Last week I was asked to speak at a couple of Cancer Research UK events about my experience, which I was thrilled to do. The benefit of research is something I’ve experienced first hand, I am passionate about it and it’s why I am a massive fan of Cancer Research – and pretty much everyone I know who works there!
This is my story, that I shared during my CR-UK speeches (not word for word, my memory isn’t that good). Can you believe I totally forgot to take photo’s! Imagine me looking slightly nervous but trying to appear confident and lots of very lovely people watching and that’s basically what it looked like.
I found out in January 2012 that I had Bowel Cancer. I was 31. I wasn’t shocked. I knew I was experiencing classic symptoms as I had a strong family history. My mother died from bowel cancer in 2008, she was only 52, after having bowel cancer for the first time in 2003. My Grandmother also died of bowel cancer in 2004 when only 69.
Despite this, getting diagnosed was hard (I’ve talked about this at length here). Mainly due to an outdated thought held by GP’s that bowel cancer is an “old” persons disease. I was also pregnant and some of the symptoms crossed over. When I reached the point my symptoms were unbearable I fought for tests until my GP referred me. My daughter was only 6 weeks old.
After having a PET scan, I discovered just how extensive the cancer was. It was stage 3C, meaning it was as far spread as it could be without reaching another major organ. I was told I needed ‘radical’ treatment meaning I would be very ill and unable to care for my children on my own. I was also informed that the treatment would bring on early menopause, infertility and I would need a permanent colostomy bag. Armed with all this information I went into a year of physical hell.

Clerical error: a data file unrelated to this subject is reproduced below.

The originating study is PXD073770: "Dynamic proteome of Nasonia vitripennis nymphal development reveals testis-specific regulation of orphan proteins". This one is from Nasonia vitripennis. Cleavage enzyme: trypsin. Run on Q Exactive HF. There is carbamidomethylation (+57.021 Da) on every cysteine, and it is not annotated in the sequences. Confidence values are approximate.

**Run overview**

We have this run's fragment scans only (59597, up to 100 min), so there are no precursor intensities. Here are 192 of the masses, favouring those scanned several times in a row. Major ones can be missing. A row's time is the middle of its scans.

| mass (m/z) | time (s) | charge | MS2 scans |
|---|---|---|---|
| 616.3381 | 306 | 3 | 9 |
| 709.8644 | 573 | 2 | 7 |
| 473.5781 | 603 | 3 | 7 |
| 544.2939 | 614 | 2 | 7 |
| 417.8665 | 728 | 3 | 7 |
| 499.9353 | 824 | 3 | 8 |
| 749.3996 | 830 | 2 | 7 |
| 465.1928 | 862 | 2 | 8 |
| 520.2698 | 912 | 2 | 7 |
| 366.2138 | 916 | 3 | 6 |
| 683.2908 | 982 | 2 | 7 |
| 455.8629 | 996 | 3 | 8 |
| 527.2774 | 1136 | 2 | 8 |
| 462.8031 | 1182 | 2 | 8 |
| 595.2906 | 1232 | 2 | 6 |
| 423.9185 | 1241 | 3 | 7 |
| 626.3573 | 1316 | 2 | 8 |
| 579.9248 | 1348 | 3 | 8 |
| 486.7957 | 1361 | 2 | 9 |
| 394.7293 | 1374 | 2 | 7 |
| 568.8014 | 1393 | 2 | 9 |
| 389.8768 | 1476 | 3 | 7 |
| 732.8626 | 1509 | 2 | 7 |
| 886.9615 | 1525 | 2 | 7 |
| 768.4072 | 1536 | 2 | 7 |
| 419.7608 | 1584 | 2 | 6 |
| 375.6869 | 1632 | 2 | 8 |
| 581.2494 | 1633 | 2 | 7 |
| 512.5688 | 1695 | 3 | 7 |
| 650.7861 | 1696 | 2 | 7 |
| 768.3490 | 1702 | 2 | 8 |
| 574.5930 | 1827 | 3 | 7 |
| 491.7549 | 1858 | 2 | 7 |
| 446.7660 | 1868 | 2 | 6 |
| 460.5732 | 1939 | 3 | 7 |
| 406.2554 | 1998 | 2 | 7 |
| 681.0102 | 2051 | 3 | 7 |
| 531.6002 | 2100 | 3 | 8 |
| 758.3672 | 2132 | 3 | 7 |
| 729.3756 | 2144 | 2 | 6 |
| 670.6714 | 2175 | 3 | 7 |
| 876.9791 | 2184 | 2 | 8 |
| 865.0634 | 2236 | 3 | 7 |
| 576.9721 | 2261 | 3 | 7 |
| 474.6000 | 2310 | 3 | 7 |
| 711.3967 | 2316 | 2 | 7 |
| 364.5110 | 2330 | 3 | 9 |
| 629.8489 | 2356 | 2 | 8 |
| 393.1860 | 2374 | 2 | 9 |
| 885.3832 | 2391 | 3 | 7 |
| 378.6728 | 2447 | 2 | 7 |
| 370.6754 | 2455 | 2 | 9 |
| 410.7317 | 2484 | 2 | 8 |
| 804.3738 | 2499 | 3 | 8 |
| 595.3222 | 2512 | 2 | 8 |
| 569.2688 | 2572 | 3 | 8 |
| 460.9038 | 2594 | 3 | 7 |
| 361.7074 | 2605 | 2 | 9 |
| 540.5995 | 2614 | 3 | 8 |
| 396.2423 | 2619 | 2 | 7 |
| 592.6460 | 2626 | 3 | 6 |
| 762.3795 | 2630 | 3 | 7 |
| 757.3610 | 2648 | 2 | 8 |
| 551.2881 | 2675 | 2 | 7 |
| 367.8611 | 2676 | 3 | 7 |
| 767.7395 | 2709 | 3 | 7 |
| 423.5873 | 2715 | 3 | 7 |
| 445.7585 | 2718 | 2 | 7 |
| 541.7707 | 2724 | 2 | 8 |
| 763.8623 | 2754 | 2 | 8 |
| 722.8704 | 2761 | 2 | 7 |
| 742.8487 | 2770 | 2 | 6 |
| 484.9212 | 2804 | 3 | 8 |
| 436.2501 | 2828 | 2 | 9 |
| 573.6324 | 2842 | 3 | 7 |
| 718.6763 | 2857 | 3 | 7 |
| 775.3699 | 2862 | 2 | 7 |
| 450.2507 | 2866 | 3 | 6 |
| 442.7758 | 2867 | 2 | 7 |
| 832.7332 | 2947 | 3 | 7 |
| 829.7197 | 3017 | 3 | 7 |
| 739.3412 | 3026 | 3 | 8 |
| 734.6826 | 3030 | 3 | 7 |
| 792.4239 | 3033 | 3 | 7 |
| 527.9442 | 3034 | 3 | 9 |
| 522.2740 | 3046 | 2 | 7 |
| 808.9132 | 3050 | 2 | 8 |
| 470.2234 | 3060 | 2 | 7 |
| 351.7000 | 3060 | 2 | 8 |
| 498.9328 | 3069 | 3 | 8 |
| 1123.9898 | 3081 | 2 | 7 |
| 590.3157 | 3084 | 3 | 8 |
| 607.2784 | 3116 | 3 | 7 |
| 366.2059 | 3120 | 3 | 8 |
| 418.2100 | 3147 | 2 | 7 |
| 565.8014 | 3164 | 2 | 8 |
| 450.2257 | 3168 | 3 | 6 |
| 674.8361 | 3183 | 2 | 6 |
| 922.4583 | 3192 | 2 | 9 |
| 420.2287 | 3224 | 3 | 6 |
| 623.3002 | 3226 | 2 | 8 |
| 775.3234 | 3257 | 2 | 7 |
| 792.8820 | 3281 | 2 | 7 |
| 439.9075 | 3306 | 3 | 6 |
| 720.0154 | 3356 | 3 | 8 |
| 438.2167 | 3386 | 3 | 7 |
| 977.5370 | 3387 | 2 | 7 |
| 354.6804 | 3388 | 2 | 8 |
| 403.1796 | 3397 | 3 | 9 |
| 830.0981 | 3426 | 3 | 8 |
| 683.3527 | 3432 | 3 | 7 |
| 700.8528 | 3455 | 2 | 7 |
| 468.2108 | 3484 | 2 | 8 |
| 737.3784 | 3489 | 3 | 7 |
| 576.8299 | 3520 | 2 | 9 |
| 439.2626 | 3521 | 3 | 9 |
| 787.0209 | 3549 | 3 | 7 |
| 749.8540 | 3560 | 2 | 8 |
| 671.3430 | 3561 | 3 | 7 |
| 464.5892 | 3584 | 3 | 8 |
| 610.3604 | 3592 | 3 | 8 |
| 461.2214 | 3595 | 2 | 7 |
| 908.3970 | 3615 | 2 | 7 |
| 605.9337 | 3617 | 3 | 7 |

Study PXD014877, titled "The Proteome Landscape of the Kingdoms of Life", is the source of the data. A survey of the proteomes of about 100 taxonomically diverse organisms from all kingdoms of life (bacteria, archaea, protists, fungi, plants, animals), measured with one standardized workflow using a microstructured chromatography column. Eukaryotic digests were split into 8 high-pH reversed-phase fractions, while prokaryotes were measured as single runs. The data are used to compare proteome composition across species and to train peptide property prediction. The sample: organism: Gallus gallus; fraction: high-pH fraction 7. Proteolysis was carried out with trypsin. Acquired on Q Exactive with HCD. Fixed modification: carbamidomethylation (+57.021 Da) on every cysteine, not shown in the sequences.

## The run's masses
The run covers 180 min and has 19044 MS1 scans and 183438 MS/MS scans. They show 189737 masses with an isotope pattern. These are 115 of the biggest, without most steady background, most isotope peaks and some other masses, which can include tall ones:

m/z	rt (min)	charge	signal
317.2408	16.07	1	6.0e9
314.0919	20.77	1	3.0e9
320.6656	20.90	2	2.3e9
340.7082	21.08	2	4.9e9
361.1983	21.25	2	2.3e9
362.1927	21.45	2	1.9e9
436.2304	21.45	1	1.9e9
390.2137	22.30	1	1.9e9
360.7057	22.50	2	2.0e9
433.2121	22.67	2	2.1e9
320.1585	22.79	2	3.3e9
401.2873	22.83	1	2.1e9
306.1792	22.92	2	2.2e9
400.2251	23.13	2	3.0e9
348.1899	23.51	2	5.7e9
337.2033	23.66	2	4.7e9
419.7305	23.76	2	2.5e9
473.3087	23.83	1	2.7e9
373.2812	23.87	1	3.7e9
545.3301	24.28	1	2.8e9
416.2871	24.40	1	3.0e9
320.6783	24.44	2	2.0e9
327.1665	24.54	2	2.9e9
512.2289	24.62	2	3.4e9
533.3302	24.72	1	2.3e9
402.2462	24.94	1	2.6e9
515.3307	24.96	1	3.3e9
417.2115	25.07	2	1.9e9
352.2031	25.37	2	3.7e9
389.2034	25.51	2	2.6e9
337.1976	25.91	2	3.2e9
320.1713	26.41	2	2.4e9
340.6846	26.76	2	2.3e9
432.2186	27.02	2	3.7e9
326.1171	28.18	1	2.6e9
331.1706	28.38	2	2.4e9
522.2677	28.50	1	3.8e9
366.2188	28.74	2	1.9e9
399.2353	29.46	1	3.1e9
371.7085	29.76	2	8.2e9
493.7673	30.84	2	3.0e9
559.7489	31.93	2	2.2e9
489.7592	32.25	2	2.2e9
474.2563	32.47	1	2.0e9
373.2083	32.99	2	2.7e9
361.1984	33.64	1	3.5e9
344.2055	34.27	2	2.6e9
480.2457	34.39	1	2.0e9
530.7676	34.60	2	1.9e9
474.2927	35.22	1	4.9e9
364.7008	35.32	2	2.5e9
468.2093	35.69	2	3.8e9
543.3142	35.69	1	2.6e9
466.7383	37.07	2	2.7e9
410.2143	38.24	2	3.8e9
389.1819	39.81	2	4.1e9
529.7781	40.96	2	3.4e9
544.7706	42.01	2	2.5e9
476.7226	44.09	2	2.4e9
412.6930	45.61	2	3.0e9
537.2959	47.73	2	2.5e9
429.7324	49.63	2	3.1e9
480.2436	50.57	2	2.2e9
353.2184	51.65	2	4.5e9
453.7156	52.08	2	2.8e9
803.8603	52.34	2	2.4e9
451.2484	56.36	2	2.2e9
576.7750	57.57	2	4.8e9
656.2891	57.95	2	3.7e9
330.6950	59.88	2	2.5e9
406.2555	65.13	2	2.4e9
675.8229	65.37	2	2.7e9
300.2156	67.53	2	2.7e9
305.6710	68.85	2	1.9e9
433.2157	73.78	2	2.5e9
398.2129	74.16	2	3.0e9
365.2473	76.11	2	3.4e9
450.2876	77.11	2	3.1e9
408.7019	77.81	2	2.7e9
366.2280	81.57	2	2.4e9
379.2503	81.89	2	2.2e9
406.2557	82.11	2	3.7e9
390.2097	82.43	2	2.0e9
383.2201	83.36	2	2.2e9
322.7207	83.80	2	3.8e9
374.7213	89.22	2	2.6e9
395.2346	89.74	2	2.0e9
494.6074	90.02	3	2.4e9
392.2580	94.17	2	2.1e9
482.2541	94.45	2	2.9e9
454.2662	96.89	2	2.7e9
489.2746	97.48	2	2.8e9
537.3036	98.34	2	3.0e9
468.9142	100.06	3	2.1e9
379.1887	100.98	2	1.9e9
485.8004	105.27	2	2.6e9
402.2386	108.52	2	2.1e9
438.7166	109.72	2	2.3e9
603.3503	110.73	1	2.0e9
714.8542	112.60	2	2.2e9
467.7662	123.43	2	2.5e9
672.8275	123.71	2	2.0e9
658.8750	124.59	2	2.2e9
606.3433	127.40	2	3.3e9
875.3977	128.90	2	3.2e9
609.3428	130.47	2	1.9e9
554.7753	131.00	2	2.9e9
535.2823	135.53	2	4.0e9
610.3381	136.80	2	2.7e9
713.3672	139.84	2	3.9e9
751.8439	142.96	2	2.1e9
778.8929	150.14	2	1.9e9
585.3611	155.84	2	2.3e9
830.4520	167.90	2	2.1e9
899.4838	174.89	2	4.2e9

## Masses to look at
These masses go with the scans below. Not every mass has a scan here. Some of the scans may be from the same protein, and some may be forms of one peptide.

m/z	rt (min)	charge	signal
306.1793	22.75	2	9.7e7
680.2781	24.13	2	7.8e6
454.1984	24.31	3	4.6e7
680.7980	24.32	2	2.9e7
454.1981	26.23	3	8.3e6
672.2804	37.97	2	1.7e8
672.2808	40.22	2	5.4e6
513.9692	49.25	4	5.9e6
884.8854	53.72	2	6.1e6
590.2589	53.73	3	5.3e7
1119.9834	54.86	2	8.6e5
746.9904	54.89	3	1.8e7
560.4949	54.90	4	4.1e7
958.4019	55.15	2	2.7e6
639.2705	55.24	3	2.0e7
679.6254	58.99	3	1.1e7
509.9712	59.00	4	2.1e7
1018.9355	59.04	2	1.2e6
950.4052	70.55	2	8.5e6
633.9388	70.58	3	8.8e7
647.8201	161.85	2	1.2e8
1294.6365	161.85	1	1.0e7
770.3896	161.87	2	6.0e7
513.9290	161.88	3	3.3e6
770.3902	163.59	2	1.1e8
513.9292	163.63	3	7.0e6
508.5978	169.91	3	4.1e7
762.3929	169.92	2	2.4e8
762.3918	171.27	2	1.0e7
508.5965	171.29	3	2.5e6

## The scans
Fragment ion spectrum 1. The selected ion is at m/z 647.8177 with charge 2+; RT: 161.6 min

I assumed my treatment would be the same as my mum, I was completely wrong. In 2003 my mum had surgery followed by 6 months of weekly chemotherapy given through a drip in hospital. My mother heard about a new type of chemotherapy in a tablet form that you could take at home. Mum asked her oncologist if she could change but was told it was still in the trial stages and not yet available.
10 years later those chemo tablets were now the standard treatment for bowel cancer and what I was given. This was a landmark moment for me, getting to benefit from that trial 10 years earlier. I received 1 dose of chemo intravenously in hospital, followed by chemotherapy tablets taken at home everyday for 2 weeks. This meant;
- I could be with my children more
- Easier with visitors
- It’s just a fact that being on your own sofa is a thousand times nicer than being in a chemo ward!
Obviously there is more to developing a new type of chemotherapy than comfort. It’s a more effective way to treat bowel cancer.
I was fascinated finding out that Cancer Research UK were involved in developing part of the chemotherapy tablet I was put on.